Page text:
With Help from Rutgers Experts, Statewide Reparations Council Will Hold Public Hearings
The New Jersey Reparations Council, co-chaired by Rutgers Law professor and Graduate School-Newark Dean Taja-Nia Henderson, will hold its second public hearing Monday night, an event that includes Rutgers experts discussing the state’s history and legacy of slavery and segregation.
The Council, convened in September by the New Jersey Institute for Social Justice, has been exploring the history and impact of slavery in New Jersey and will present its findings, along with recommendations for reparations, in 2025.
Part of the process is hearing from members of the public, who can weigh in at the live Zoom session on Monday and also through a portal on the council’s website. This is the second public meeting and will be focusing on segregation.
“I would love to encourage people to attend and participate in the public meetings and comment,” said Henderson, who specializes in research on the links between slavery and criminal law institutions. She co-chairs the council with Khalil Gibran Muhammad, a professor of History, Race and Public Policy at Harvard Kennedy School.
The first public session featured Rutgers faculty and other historians sharing facts and stories about the overlooked history of slavery in New Jersey, where more than 12,000 people were enslaved by the 19th-century, often working on plantations and performing other hard labor.
Henderson stressed that it's especially valuable to hear from residents who can provide accounts of genealogical research and family stories of segregation in New Jersey. “Those individual family experiences make up the patchwork quilt that tells the story of slavery and the Black experience,’’ she said.
An important goal of the council is to raise awareness of the reality of slavery in New Jersey. Many residents don’t know slavery even existed in the Garden State. Those who do often believe that New Jersey was home to a “kinder, gentler” form of slavery, where the enslaved were mostly domestic workers and regarded as members of the family, said Henderson.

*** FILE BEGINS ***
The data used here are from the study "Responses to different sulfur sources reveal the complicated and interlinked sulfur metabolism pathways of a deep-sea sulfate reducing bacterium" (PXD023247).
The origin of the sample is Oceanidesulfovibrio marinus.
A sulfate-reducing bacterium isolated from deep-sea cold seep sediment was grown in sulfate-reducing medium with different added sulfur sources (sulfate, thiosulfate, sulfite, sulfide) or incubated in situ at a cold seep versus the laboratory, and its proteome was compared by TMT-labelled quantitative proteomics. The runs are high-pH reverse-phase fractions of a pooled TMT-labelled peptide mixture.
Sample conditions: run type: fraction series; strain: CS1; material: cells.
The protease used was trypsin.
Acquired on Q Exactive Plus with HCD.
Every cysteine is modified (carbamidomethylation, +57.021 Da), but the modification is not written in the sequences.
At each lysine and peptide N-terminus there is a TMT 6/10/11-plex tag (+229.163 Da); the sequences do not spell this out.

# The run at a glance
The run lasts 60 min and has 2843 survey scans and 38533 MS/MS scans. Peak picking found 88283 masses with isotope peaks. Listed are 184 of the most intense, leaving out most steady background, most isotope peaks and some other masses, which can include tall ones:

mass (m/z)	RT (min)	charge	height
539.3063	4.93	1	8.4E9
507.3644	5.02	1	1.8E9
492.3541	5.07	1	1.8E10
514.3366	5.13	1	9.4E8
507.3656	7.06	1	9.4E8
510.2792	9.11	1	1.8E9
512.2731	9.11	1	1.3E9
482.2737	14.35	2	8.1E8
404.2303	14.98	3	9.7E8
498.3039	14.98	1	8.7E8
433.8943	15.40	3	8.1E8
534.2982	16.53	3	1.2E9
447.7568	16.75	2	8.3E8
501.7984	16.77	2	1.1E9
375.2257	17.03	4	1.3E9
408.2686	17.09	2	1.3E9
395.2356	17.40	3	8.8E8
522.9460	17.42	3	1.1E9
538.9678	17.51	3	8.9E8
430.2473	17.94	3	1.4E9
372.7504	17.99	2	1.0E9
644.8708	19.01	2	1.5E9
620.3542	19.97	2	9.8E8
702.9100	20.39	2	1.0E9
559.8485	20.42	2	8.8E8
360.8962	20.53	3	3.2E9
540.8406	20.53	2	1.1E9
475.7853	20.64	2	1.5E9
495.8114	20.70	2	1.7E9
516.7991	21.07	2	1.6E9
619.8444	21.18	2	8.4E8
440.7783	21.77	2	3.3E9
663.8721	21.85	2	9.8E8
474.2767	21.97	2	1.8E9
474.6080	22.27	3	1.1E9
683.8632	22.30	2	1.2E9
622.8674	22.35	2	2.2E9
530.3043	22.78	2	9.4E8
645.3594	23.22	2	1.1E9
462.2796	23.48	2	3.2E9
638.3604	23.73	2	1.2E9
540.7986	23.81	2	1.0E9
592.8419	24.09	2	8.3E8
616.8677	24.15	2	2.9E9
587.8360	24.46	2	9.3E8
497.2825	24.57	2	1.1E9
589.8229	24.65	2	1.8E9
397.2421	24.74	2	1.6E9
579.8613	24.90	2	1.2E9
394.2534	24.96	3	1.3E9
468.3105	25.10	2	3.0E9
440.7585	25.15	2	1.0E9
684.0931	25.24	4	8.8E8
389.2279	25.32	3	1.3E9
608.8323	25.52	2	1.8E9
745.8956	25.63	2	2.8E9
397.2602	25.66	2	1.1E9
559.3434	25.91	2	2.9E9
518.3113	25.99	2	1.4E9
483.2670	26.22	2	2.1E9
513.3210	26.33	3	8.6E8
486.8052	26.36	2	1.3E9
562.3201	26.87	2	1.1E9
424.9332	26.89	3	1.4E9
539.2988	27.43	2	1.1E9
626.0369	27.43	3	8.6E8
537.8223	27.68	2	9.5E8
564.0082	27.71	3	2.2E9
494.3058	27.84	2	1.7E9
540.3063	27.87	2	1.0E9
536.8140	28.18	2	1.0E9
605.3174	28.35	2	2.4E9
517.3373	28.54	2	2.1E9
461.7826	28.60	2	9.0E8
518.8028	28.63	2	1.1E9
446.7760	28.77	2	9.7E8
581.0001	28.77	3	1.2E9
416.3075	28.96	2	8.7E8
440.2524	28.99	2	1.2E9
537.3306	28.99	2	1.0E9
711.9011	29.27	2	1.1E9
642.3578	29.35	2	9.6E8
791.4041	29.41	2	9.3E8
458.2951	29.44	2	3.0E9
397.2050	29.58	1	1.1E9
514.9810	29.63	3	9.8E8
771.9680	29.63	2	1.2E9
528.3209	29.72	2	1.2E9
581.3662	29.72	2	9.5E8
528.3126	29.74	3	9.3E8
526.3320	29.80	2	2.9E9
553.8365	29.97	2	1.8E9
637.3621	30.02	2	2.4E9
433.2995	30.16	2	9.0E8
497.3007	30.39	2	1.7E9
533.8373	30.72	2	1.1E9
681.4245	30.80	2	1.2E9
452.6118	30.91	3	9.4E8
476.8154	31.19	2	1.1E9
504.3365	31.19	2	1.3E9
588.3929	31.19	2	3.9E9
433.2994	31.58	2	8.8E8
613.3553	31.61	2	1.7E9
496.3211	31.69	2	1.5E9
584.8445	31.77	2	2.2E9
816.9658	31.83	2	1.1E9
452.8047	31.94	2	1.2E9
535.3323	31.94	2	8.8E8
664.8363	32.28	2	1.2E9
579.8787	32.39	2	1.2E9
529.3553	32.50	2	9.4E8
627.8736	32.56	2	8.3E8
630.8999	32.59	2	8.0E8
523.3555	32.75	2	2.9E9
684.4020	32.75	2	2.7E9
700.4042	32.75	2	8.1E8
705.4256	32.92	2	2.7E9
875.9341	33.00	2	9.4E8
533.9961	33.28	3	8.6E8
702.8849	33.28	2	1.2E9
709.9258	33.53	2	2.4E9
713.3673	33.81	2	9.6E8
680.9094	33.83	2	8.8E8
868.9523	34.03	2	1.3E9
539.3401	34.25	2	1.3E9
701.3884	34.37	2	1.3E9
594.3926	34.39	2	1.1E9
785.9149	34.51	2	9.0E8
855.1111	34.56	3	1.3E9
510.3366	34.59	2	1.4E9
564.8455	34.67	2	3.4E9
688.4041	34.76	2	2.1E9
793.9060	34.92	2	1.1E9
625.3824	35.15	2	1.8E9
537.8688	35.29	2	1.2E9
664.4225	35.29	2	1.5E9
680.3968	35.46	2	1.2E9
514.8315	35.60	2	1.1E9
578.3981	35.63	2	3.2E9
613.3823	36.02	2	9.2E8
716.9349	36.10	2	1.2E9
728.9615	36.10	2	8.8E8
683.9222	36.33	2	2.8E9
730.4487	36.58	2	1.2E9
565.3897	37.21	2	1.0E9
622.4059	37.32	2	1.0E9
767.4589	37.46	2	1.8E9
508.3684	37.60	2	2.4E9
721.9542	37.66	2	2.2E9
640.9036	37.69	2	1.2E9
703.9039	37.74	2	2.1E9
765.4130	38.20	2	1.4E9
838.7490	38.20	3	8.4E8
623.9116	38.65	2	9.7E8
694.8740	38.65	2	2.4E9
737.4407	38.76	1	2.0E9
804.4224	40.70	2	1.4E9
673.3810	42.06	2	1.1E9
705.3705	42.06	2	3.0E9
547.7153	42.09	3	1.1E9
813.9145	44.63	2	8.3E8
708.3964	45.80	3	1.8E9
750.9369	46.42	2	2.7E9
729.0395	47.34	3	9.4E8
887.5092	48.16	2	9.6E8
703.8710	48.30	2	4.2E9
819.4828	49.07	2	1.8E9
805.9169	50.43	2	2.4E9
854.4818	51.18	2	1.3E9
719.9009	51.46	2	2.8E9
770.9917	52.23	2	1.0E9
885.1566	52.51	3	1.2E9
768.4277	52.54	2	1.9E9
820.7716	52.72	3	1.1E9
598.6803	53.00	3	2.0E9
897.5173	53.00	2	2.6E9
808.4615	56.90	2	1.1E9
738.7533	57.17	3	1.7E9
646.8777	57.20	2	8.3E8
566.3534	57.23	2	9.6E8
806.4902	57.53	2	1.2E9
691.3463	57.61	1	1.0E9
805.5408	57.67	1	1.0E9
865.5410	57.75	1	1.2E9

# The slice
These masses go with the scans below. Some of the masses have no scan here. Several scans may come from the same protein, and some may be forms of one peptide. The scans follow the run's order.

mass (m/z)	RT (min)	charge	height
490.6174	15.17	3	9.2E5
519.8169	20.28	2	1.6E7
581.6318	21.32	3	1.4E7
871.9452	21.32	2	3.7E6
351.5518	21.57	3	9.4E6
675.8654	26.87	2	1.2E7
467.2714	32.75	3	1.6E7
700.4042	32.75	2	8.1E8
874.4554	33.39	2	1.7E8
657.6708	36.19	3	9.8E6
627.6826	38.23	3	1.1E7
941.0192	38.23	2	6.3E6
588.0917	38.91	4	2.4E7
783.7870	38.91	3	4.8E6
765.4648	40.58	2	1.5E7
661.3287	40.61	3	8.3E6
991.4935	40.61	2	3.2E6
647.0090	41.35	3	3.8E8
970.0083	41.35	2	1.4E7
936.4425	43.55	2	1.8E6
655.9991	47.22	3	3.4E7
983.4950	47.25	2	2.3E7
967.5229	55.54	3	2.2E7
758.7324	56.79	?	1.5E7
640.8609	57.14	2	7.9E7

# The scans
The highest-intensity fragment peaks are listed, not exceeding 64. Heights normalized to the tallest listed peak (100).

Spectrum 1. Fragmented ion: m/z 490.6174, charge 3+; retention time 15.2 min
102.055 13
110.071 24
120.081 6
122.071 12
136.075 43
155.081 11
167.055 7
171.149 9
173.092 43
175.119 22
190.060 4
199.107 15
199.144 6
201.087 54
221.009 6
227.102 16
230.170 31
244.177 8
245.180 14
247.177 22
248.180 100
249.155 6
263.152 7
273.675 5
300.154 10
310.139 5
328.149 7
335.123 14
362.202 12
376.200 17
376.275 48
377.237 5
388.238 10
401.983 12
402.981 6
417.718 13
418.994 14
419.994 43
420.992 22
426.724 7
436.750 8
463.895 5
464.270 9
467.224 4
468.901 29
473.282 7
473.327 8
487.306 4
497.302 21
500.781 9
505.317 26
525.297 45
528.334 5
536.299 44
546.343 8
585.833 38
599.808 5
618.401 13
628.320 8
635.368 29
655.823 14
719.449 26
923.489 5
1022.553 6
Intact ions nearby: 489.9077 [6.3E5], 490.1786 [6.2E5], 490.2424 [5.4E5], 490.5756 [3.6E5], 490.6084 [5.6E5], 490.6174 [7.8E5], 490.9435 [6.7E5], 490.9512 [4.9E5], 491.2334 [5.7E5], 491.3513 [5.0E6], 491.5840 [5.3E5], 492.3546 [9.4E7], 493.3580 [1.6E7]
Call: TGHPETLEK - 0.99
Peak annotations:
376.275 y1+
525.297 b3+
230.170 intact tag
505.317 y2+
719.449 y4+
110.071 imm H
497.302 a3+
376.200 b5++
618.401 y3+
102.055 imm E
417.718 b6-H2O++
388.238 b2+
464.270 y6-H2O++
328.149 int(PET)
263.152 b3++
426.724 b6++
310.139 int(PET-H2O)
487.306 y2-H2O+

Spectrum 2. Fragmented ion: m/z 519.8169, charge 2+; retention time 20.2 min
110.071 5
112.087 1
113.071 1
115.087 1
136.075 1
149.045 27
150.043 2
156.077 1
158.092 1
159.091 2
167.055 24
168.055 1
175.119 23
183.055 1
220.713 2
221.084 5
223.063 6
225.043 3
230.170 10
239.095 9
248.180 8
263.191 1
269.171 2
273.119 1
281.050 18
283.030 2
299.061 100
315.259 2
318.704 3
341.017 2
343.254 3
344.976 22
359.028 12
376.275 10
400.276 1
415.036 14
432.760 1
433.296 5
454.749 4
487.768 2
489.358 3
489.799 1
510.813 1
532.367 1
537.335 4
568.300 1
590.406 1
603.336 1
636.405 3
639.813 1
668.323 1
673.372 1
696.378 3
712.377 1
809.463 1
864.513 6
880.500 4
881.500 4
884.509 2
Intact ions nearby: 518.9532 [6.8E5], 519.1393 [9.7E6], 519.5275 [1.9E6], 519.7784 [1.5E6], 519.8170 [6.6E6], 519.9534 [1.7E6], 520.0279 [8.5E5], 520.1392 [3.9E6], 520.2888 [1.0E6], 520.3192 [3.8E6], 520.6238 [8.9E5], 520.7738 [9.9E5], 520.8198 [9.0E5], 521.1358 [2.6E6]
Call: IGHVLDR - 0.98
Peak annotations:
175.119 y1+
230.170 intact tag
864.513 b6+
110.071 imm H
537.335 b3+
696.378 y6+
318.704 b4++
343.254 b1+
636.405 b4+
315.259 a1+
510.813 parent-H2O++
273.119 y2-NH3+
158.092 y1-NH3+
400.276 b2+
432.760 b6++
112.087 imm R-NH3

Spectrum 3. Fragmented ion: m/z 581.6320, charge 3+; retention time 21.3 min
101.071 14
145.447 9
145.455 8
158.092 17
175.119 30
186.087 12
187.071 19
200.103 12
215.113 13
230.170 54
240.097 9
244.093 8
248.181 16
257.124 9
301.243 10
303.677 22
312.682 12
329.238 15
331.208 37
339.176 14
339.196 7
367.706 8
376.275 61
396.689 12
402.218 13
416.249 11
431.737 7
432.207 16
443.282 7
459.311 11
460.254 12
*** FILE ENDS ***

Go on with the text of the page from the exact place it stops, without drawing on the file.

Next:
That’s not true.
“New Jersey was a slave state, and while we have for generations worked to whitewash that history with the stories that we tell ourselves and tell young people, we have to be able to grapple with that history, even if that history is hard,’’ said Henderson.
In New Jersey, royal proprietors from England, John Berkeley and George Carteret, for whom towns in New Jersey are named, offered settlers up to 150 acres of land for every enslaved person they owned. Slavery was central to the state’s economy and development, with the enslaved clearing forest, constructing buildings and creating the plantations on which they were forced to labor.
Slave-holders from the British Caribbean owned tobacco, corn and grain-producing plantations, which were similar to those that existed in the south.
Slave labor enriched many prominent New Jersey families but when New Jersey became the last Northern state to abolish slavery in 1866, the enslaved were left uncompensated.
Henderson added, “Racial disparities in New Jersey are difficult to explain if we are unwilling to look at slavery. The wealth disparity, the disparity in the criminal justice system, particularly in the youth justice system–where we have the most racially disparate system in the nation–aren’t just accidents.’’
At the first public hearing, two of the panel members, historians Elaine Buck and Beverly Mills, founders of the Stoutsburg Sourland African American Museum in Mercer County, spoke of ancestors who were enslaved in New Jersey, including Mills’ great great great great grandfather, who came to Hopewell from South Carolina as a 13-year-old boy after being purchased by a local pastor.
“It’s important we humanize this. These are people’s families. This is what happened to them,’’ said Mills.
Rutgers historian Leslie Alexander said it was also important to recognize that the institution of slavery was founded on a belief in white supremacy, that it was “ordained by God” for white people to own Black people as slaves.
In addition to completing research on slavery and how it has affected the lives of Black New Jerseyans today, the council will also examine different forms of reparations. But that will be a later stage in the organization’s work, said Henderson.
‘What should reparations look like? It should look like anything and everything to repair the harm,’’ said Henderson. “Right now, we’re articulating what that harm looks like.’’
Others at Rutgers-Newark, and universitywide, are serving on the council’s committees. They include Rutgers-Newark faculty members, such as historian Mark Krasovic, David Troutt, law professor and founder of the Center on Law, inequality and Metropolitan Equity (CLiME), and Timothy Eatman, Dean of the Honors Living-Learning Community and a professor of Urban Education.
Rutgers-New Brunswick faculty members include Alexander and Saladin Amber, a professor of Political Science. Other members are Camden-based law professor Kimberly Mutcherson and Denise Rodgers, Vice Chancellor for Interprofessional Programs at Rutgers Biomedical and Health Sciences (RBHS). Anna Branch, Rutgers Senior Vice President for Equity, is also a member.
“Rutgers is uniquely well-positioned to support an effort like this one, from the expertise of our faculty to the community relationships that have been built across the Rutgers system,’’ said Henderson. “There’s a wealth of resources and capacity that’s primed for an effort like this. I’m really proud that we are so well-represented on this Council and that Rutgers faculty have taken charge to do this work in service of our state.’'